Writing a Book Report
The main objective of writing a book report is to convince your reader (i.e. teacher/lecturer) that you actually read the book. Thus, a book report is simply a summary of the book’s contents, with personal evaluation by the writer kept to a minimum. For example, a book report on a biography of U.S. President Benjamin Franklin would summarize the key events in his life as addressed in the biography. The report presents these facts clearly enough so that someone who has not read the book will have a good idea of what is covered.
What you should do to write a book report? First of all, you should read the book. While reading, take some notes. As a practical guide, here are the things you need to include in your notes:
- What is the book about? What is the main subject or focus of the book?
- Why was the book written? Does it succeed in explaining, proving, or disproving what it set out to explain, prove, or disprove?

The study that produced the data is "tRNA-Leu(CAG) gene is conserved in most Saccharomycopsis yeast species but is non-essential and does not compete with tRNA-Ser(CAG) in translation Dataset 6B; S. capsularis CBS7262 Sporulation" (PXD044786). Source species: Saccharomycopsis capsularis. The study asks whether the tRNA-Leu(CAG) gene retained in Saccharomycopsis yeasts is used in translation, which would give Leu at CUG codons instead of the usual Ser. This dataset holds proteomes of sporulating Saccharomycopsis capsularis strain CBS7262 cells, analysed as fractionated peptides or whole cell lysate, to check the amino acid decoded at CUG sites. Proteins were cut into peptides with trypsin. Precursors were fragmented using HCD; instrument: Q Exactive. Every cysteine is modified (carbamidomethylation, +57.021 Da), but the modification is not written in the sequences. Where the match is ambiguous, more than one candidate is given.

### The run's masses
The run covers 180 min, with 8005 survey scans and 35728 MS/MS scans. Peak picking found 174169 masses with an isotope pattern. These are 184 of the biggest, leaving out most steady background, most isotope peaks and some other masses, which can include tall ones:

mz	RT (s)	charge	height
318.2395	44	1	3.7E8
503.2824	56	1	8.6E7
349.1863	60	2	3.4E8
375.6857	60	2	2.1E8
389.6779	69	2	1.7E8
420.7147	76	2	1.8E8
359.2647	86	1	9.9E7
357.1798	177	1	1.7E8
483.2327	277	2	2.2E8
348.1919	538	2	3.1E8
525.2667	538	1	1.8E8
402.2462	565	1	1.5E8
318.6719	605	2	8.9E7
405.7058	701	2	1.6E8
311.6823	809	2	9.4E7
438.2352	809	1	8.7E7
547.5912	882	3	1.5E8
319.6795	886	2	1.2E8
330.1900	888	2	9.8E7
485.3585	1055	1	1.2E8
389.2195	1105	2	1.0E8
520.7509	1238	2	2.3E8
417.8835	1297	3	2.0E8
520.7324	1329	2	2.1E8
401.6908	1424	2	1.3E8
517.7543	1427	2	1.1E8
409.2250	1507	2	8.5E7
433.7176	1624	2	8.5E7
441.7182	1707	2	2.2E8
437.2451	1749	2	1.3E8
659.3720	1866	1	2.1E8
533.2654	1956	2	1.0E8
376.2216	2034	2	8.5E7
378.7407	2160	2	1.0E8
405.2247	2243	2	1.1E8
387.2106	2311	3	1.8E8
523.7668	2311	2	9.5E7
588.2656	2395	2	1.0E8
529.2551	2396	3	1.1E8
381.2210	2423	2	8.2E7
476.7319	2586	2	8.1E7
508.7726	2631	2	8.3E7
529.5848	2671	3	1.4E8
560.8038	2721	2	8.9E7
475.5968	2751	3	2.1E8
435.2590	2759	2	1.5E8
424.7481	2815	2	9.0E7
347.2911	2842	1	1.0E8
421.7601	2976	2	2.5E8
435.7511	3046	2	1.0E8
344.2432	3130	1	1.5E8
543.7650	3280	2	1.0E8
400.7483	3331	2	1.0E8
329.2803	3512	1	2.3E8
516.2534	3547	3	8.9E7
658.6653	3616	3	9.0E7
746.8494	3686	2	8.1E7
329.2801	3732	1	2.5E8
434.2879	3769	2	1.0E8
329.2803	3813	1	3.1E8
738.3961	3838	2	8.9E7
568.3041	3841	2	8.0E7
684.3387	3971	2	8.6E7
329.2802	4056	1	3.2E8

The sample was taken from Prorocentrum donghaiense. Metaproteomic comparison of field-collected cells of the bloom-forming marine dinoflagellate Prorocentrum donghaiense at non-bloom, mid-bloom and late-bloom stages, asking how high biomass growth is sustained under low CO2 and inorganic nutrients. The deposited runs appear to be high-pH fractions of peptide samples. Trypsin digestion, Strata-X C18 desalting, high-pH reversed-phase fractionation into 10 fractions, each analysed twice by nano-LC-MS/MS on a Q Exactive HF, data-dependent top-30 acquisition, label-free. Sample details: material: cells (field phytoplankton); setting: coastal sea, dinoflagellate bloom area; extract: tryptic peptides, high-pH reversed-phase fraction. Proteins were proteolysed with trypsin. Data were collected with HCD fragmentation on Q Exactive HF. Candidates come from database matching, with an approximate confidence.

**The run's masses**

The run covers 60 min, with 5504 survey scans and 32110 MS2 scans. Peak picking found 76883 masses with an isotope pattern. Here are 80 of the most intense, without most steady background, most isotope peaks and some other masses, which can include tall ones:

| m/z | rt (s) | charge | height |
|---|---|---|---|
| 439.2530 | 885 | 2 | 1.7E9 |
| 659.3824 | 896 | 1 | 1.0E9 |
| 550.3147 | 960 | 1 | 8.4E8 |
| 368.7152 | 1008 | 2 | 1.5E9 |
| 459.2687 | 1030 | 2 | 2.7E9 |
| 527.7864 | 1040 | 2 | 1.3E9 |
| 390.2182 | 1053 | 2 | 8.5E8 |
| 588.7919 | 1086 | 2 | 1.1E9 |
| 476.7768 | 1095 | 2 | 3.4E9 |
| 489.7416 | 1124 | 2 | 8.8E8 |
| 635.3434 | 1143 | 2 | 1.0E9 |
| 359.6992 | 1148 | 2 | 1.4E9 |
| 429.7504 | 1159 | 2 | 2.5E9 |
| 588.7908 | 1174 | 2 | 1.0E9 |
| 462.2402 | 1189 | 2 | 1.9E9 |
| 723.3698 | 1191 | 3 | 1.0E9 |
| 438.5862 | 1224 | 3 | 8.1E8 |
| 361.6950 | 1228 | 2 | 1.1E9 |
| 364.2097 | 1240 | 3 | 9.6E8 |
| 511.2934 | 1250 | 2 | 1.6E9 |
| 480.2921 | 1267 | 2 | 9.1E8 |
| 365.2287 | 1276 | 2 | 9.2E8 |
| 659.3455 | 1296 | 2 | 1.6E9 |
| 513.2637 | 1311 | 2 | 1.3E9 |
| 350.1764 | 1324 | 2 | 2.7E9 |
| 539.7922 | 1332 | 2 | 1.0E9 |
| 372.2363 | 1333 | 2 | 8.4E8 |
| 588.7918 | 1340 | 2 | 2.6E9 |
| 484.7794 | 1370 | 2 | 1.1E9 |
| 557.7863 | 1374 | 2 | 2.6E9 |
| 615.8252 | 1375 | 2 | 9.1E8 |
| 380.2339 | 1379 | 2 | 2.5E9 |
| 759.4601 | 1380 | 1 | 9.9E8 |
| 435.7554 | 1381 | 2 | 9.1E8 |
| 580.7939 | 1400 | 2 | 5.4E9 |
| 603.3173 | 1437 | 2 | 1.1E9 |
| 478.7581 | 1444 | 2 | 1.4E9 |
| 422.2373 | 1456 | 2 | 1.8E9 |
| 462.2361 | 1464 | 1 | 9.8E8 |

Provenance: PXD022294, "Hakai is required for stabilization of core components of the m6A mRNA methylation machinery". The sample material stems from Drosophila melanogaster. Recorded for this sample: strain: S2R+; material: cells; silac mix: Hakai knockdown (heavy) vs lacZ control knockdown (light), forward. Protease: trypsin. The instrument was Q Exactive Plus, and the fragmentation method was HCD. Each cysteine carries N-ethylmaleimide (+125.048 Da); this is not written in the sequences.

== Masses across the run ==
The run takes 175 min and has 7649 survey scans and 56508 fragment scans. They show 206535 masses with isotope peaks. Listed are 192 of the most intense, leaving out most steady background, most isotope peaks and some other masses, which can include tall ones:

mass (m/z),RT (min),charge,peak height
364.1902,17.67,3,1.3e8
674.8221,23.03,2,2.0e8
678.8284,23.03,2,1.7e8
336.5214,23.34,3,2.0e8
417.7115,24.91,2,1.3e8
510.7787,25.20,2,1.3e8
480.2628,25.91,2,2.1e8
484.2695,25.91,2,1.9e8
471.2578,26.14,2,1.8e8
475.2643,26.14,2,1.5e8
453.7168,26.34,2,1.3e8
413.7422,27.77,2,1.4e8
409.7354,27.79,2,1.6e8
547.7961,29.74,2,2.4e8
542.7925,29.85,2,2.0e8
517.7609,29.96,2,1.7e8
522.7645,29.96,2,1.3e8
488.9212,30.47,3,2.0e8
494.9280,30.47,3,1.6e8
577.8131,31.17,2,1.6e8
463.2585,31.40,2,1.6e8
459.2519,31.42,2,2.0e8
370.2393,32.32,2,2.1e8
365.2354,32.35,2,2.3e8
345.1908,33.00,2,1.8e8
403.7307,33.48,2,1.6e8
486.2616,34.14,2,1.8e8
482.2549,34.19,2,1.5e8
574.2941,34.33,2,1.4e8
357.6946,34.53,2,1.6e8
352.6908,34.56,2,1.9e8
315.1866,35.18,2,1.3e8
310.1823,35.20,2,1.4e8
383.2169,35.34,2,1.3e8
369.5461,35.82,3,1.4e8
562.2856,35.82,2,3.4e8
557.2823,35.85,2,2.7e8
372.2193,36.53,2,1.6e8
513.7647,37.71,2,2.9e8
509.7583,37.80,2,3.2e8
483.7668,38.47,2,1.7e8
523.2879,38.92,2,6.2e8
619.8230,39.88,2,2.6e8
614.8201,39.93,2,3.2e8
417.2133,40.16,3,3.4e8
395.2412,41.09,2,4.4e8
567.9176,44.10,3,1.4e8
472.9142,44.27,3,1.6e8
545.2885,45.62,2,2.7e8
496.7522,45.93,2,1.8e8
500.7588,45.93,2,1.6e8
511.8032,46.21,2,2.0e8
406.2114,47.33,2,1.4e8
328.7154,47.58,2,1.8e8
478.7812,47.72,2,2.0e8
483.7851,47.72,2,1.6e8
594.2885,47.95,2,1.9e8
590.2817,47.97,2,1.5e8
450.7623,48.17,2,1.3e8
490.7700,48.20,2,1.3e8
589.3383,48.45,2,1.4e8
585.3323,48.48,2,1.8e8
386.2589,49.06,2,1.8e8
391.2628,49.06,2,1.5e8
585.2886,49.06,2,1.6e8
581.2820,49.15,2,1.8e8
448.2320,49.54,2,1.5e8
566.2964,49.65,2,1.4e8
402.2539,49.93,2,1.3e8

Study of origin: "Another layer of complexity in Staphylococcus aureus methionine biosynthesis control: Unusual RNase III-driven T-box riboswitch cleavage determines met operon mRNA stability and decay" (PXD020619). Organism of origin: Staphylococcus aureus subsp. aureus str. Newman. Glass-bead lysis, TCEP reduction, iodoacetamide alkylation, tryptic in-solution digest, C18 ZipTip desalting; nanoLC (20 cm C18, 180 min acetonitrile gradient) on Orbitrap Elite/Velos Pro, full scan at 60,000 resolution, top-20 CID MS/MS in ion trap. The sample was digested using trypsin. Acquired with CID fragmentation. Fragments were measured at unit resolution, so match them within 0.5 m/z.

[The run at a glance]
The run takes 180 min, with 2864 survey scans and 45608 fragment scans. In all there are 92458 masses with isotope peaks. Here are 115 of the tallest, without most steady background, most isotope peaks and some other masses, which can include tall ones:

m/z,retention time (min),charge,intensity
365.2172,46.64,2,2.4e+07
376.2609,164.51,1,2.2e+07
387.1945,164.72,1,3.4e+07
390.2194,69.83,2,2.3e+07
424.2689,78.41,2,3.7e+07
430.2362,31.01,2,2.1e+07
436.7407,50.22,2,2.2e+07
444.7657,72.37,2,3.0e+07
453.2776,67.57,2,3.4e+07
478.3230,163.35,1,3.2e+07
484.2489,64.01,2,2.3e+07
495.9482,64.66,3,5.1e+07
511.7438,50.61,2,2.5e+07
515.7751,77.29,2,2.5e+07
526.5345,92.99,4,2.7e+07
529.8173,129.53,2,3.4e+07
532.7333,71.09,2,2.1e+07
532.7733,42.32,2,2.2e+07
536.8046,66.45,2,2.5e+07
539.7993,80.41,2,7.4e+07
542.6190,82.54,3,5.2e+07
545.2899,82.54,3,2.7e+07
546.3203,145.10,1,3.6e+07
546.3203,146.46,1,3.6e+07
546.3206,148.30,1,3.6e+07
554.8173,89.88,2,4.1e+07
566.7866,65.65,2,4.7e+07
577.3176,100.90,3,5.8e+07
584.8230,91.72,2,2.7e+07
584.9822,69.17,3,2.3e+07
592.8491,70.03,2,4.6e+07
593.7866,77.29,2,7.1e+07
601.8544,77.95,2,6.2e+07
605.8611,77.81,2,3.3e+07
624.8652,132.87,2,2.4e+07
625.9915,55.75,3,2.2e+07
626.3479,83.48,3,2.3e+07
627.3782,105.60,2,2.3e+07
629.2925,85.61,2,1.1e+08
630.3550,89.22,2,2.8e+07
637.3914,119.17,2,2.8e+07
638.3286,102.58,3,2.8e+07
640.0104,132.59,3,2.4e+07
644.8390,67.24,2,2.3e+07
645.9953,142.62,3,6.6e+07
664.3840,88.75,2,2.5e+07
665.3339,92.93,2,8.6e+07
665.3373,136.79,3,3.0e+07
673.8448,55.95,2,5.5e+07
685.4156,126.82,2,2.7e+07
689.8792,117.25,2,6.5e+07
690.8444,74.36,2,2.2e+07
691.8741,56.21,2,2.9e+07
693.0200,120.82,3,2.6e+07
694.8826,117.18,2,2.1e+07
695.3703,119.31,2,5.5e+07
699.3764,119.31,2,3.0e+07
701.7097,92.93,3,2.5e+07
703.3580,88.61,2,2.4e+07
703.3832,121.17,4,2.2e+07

- What is the style of the book? Is it easy to read?
- What are the highlights of the book?
Finishing reading and taking notes, write all points in one or more paragraph (depending on the length of the book to report or how long your lecturer asked you to write it). A book of hundreds pages should probably be reported in two to three pages. But for a thin book, some paragraphs report will do.
Whatever the length of your book report, it must contain the introductory, body, and concluding paragraphs. In the introductory (first paragraph), provide information about the author and about two additional things you think necessary (two to three sentences are appropriate). In the body paragraph(s) cover the things you have noted while reading. In the last paragraph, restate your thesis or main idea to serve as your conclusion. Don’t forget to proofread your book report.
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